Organic calcium sources like dolomite lime and ground oyster shell are relatively cheap and readily available, but your kitchen generates free organic calcium you probably didn’t know about—eggshells.
of Free Organic Calcium © Steve Masley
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Dried, ground eggshells are a great source of calcium for vegetable container gardens and salad tables.
Calcium is a component of plant cell walls, and it’s needed for enzyme formation and nitrate uptake. Organic calcium can also be used to help neutralize excessively acidic soils, which is especially important when you’re growing green, leafy vegetables like lettuce and spinach, or cruciferous vegetables like cabbage, broccoli, cauliflower, and kale.
Organic calcium sources include dolomite lime, calcite, ground oyster shell (oyster shell flour), and crushed eggshells.
|Soil Amendment||N-P-K||Description||Lasts||Application Rate|
|Dolomite Lime||Cheap and readily available source of Ca and Magnesium (Mg) in acidic soils. Do not use if soil Mg levels are adequate or excessive, or plant toxicity may result. If in doubt, use Calcite or Oyster Shell Flour for supplemental Ca.||3-12 Months|| In clay soil, 8.75lbs/100 sq ft raises pH 1 point
In sandy soil, 2.5lbs/100 sq ft raises pH 1 point
|Ground Oyster Shell||0.25-0.15-0.25||Finely ground oyster shells. A long-term, slow-release organic Ca source. Fuels microbial growth in soil. Excellent for balancing out acidic conditions in worm bins.||1-2 Years||4-6lbs/100 sq ft|
|Dried, Crushed Eggshells||The trick is to dry them first in a can on top of the refrigerator. Mash down as needed, then grind to a coarse powder in a food processor. Great for seed starting mixes & cruciferous vegetables.||3-12 Months|| Up to 2lbs/100 sq ft
|Calcite (Hi-Calcium Lime)||Good alternative when dolomite lime is inappropriate.||3-12 Months||1-2lbs/100 sq ft|
Organic gardeners know that if you just toss eggshells into the compost, they’ll disappear quickly in a hot compost pile, but they’re surprisingly resilient in cool composting systems like static compost piles or a worm composting system.
Membrane Still Intact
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The reason for this lies in the membrane between the embryo and the shell, which has evolved to be highly resistant to microbial attack, even when the shell is cracked. As long as the membrane is moist, the embryo remains protected.
Long after the egg sizzled in the pan, the membrane under the shell continues this protective function in your compost pile or worm bin.
Eggshells eventually do break down even in cool composting systems, but you’ll have big chunks of shell left in your compost or worm castings. It will be many months before the calcium in these chunks becomes available to your vegetables.
The trick with using eggshells in the garden is to dry them out first. Once the protective membrane has dried out, the shells can soak up moisture—and microbes—from the soil, and begin to break down.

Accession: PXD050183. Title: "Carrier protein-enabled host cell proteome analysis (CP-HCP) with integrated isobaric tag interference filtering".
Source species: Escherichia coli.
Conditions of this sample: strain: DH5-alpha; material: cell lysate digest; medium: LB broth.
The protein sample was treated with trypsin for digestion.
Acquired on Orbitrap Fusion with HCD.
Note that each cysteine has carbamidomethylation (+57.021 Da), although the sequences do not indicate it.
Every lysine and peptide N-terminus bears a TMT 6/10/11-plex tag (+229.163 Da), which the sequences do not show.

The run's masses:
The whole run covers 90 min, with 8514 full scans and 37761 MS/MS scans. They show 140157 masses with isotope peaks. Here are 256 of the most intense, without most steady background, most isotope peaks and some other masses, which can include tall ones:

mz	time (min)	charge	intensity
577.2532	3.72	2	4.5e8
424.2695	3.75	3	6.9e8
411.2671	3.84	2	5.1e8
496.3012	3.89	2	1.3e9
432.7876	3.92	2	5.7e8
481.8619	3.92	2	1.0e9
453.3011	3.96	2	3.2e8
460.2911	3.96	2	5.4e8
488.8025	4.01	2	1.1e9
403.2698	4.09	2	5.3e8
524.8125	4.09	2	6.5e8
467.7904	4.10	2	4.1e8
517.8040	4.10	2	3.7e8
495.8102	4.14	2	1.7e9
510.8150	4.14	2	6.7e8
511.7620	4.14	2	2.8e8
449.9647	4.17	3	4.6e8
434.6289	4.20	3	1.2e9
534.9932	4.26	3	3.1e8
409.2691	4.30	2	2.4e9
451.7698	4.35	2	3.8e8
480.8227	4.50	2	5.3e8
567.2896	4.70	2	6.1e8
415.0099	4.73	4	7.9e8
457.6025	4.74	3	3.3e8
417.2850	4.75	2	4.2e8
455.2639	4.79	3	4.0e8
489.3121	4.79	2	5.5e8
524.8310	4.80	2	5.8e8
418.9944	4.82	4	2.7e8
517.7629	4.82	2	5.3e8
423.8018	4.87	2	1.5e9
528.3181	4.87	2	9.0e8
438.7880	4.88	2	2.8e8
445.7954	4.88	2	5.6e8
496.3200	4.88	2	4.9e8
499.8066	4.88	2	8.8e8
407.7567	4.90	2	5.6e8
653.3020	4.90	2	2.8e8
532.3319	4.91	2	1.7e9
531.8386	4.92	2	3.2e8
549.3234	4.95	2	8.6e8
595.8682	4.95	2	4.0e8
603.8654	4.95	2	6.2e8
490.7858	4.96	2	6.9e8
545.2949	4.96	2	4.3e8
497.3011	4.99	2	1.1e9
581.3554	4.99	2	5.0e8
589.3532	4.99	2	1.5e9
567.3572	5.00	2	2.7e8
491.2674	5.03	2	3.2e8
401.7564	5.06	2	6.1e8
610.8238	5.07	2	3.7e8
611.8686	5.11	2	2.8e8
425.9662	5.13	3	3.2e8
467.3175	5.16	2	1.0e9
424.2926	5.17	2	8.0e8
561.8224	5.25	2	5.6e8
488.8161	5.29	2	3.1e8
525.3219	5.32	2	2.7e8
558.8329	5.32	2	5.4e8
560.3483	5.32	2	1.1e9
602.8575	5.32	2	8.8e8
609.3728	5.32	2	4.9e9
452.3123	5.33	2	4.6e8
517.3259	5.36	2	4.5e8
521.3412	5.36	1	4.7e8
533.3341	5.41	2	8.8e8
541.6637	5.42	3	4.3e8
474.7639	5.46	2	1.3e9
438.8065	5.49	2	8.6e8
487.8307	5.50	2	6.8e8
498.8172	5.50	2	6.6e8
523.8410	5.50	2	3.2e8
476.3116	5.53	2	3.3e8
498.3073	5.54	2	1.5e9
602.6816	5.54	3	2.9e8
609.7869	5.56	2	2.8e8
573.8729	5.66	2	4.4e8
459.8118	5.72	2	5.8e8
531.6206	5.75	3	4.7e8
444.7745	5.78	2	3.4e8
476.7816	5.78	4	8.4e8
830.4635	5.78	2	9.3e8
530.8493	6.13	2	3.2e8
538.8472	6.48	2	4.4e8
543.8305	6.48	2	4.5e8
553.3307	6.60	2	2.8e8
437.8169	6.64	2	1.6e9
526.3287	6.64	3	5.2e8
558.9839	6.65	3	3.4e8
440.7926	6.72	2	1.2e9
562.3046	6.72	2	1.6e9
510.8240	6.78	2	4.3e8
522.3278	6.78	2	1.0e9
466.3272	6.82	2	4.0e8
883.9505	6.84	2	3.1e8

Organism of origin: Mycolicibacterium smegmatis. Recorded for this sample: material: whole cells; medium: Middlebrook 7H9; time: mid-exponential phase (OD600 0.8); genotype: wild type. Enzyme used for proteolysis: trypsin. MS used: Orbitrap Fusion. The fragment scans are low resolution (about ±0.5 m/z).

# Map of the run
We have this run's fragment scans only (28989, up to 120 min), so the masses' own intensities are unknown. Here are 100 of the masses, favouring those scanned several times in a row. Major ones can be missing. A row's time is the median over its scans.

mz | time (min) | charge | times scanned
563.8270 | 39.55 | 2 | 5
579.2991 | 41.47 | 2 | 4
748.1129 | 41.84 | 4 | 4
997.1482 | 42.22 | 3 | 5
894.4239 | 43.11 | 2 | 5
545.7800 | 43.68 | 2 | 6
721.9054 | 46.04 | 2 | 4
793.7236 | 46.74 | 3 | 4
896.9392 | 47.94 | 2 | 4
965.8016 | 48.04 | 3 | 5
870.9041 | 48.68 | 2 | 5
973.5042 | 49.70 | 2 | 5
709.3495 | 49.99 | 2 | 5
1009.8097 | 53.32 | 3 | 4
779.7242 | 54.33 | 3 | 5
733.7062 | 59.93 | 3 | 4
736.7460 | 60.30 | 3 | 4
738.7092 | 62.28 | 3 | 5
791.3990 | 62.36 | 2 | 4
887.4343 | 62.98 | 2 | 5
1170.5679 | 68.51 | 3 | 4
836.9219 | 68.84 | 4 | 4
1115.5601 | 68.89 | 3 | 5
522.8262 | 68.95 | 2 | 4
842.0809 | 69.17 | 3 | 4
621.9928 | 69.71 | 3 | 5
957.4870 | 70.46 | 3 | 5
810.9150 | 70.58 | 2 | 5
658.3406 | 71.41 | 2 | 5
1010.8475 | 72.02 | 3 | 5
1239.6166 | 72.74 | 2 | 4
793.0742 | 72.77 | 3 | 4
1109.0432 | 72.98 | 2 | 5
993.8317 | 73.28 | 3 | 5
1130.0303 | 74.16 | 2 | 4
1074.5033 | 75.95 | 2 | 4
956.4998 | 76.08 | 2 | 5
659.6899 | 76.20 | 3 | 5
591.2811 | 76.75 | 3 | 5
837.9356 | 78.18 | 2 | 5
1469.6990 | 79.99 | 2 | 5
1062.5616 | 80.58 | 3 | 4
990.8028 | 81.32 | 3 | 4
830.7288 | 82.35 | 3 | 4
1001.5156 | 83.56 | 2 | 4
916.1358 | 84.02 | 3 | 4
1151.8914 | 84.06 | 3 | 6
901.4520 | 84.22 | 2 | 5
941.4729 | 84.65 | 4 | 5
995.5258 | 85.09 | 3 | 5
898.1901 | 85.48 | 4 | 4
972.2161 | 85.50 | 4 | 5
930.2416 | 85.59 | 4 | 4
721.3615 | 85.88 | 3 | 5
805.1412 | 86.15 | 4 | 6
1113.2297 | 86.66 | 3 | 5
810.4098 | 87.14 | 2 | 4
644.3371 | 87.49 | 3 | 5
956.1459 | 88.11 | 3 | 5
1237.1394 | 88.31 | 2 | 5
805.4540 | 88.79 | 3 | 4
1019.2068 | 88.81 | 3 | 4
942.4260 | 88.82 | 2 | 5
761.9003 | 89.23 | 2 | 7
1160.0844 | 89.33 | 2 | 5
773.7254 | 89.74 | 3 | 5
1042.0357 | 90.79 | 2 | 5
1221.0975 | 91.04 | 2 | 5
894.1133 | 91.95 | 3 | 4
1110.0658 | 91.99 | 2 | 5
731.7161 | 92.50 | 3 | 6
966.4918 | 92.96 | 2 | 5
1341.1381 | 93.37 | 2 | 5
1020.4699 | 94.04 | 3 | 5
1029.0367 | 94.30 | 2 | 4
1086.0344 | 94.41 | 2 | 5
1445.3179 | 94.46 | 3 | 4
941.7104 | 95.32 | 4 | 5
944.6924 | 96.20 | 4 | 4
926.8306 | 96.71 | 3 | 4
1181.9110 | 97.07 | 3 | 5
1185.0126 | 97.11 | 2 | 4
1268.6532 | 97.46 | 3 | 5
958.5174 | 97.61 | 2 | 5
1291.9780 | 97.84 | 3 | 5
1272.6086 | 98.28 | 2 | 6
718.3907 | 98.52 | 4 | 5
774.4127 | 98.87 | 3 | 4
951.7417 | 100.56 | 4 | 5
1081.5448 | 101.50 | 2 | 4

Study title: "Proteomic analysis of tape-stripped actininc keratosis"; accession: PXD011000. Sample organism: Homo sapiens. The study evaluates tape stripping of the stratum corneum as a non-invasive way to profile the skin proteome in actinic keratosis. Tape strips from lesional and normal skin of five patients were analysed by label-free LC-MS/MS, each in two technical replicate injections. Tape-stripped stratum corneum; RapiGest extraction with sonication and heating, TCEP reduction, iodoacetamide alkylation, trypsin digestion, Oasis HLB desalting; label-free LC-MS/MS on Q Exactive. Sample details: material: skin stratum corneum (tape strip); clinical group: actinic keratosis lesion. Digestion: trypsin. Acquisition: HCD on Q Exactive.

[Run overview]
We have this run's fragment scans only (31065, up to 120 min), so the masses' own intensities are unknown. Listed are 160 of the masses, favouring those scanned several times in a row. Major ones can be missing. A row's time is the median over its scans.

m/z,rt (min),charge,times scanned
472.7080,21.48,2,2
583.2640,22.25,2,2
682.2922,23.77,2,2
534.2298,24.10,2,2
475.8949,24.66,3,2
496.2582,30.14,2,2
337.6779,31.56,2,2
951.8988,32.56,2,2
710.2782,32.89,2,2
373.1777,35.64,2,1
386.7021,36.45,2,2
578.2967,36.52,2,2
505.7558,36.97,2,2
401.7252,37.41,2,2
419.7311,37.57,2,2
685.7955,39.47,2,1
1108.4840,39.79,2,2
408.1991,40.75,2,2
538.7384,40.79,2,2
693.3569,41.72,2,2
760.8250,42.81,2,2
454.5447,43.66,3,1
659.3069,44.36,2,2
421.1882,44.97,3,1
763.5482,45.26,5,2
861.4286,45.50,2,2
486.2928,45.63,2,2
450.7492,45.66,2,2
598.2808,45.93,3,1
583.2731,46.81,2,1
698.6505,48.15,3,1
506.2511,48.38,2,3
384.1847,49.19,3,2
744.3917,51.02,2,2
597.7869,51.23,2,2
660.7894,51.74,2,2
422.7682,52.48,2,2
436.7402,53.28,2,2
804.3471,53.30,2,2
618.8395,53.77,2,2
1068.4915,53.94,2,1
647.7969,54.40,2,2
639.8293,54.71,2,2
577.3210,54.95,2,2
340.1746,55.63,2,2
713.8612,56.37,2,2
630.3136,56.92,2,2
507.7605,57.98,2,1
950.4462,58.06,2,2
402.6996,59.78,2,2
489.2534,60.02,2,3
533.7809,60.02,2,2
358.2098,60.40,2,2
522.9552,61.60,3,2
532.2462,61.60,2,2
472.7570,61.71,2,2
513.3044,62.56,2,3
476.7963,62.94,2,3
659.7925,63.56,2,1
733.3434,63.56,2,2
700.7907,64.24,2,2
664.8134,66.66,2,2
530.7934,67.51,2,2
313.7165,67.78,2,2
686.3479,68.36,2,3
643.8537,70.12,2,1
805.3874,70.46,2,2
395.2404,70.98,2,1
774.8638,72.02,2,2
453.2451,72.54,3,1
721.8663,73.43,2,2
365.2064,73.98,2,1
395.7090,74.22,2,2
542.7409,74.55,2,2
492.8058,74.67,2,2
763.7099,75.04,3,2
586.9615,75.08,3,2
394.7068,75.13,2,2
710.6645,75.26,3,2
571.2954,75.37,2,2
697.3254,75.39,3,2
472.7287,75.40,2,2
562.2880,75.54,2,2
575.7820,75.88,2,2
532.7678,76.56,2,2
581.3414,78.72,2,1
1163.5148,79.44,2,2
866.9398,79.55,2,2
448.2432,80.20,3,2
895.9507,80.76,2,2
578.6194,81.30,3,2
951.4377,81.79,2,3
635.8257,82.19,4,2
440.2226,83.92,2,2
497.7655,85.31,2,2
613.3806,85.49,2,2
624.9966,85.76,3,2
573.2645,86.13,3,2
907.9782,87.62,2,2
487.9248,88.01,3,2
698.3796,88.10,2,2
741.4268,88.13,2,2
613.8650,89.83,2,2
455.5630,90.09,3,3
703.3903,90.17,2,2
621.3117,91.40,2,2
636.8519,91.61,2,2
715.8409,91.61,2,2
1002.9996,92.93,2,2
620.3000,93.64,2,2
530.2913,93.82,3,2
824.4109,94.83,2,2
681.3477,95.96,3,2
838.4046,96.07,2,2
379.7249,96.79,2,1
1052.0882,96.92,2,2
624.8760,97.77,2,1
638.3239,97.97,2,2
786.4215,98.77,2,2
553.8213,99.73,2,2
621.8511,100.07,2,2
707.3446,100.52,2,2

Dried, ground eggshells have an NPK value around 1.2-0.4-0.1. The nitrogen content varies with the amount of egg protein left in the shells. Eggshells also contain significant amounts of calcium, as well as trace minerals.
This free organic calcium source is great in potting mixes for container vegetable gardens, for transplanting mixes to pot up seedlings, and as a way to neutralize excess acidity and provide grit in worm composting systems.
Use 1-2 Tbs per gallon of potting soil, or up to ½ cup in a 5-gallon pot.
Cruciferous vegetables, lettuce, and spinach all thrive with finely ground eggshells mixed into their soil. Tomato, pepper, and squash seedlings grown with a small amount added to their potting mix are particularly robust.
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| Dry egg shells in a coffee can.
After cracking the eggs into the pan, toss the shells into a coffee can and place it on top of the fridge.
It’s okay if a little egg white is left in the shells—it increases the nitrogen content of the eggshells—just don’t put yolks or large amounts of egg whites into the shell can. As long as it’s mostly eggshells, you won’t have any problems with odors or insects.
|When the can is almost full , crush the shells down with the bottom of a glass or jar. Do this when the last eggshells you added have dried for 2-3 days, then continue to add eggshells as you use eggs in the kitchen, and crush them down a couple days after they dry out.||
|In 2-3 months, the can will be almost full. There will be a pound or two of coarsely crushed eggshells. It’s surprising how much accumulates just scrambling eggs 2-3 times a week. More, if you do any baking.||
|Place the dried, crushed eggshells from the can into the bowl of a food processor. Process the dried, crushed eggshells in a food processor for 1-2 minutes, grinding them into a coarse powder.|
|This is a noisy and dusty process, so it’s best to open the windows, turn on the kitchen fan, and walk out of the room for a minute or two.||
|The finer the grind, the more quickly the calcium becomes available to your vegetables. A mixture of fine and coarse particles is best. The fine particles supply calcium early in the season, and the coarser particles break down throughout the growing season.||
|Store in a jar with a tight-fitting lid. Use in seed starting mixes and container gardening potting soil, or as an organic calcium source for your vegetable garden.||
In large amounts, dried, ground eggshells can be used for raising soil pH, but it’s better to spread this valuable organic calcium source around, and use it in small amounts with many plants. Especially when organic calcium sources like oyster shell flour are available.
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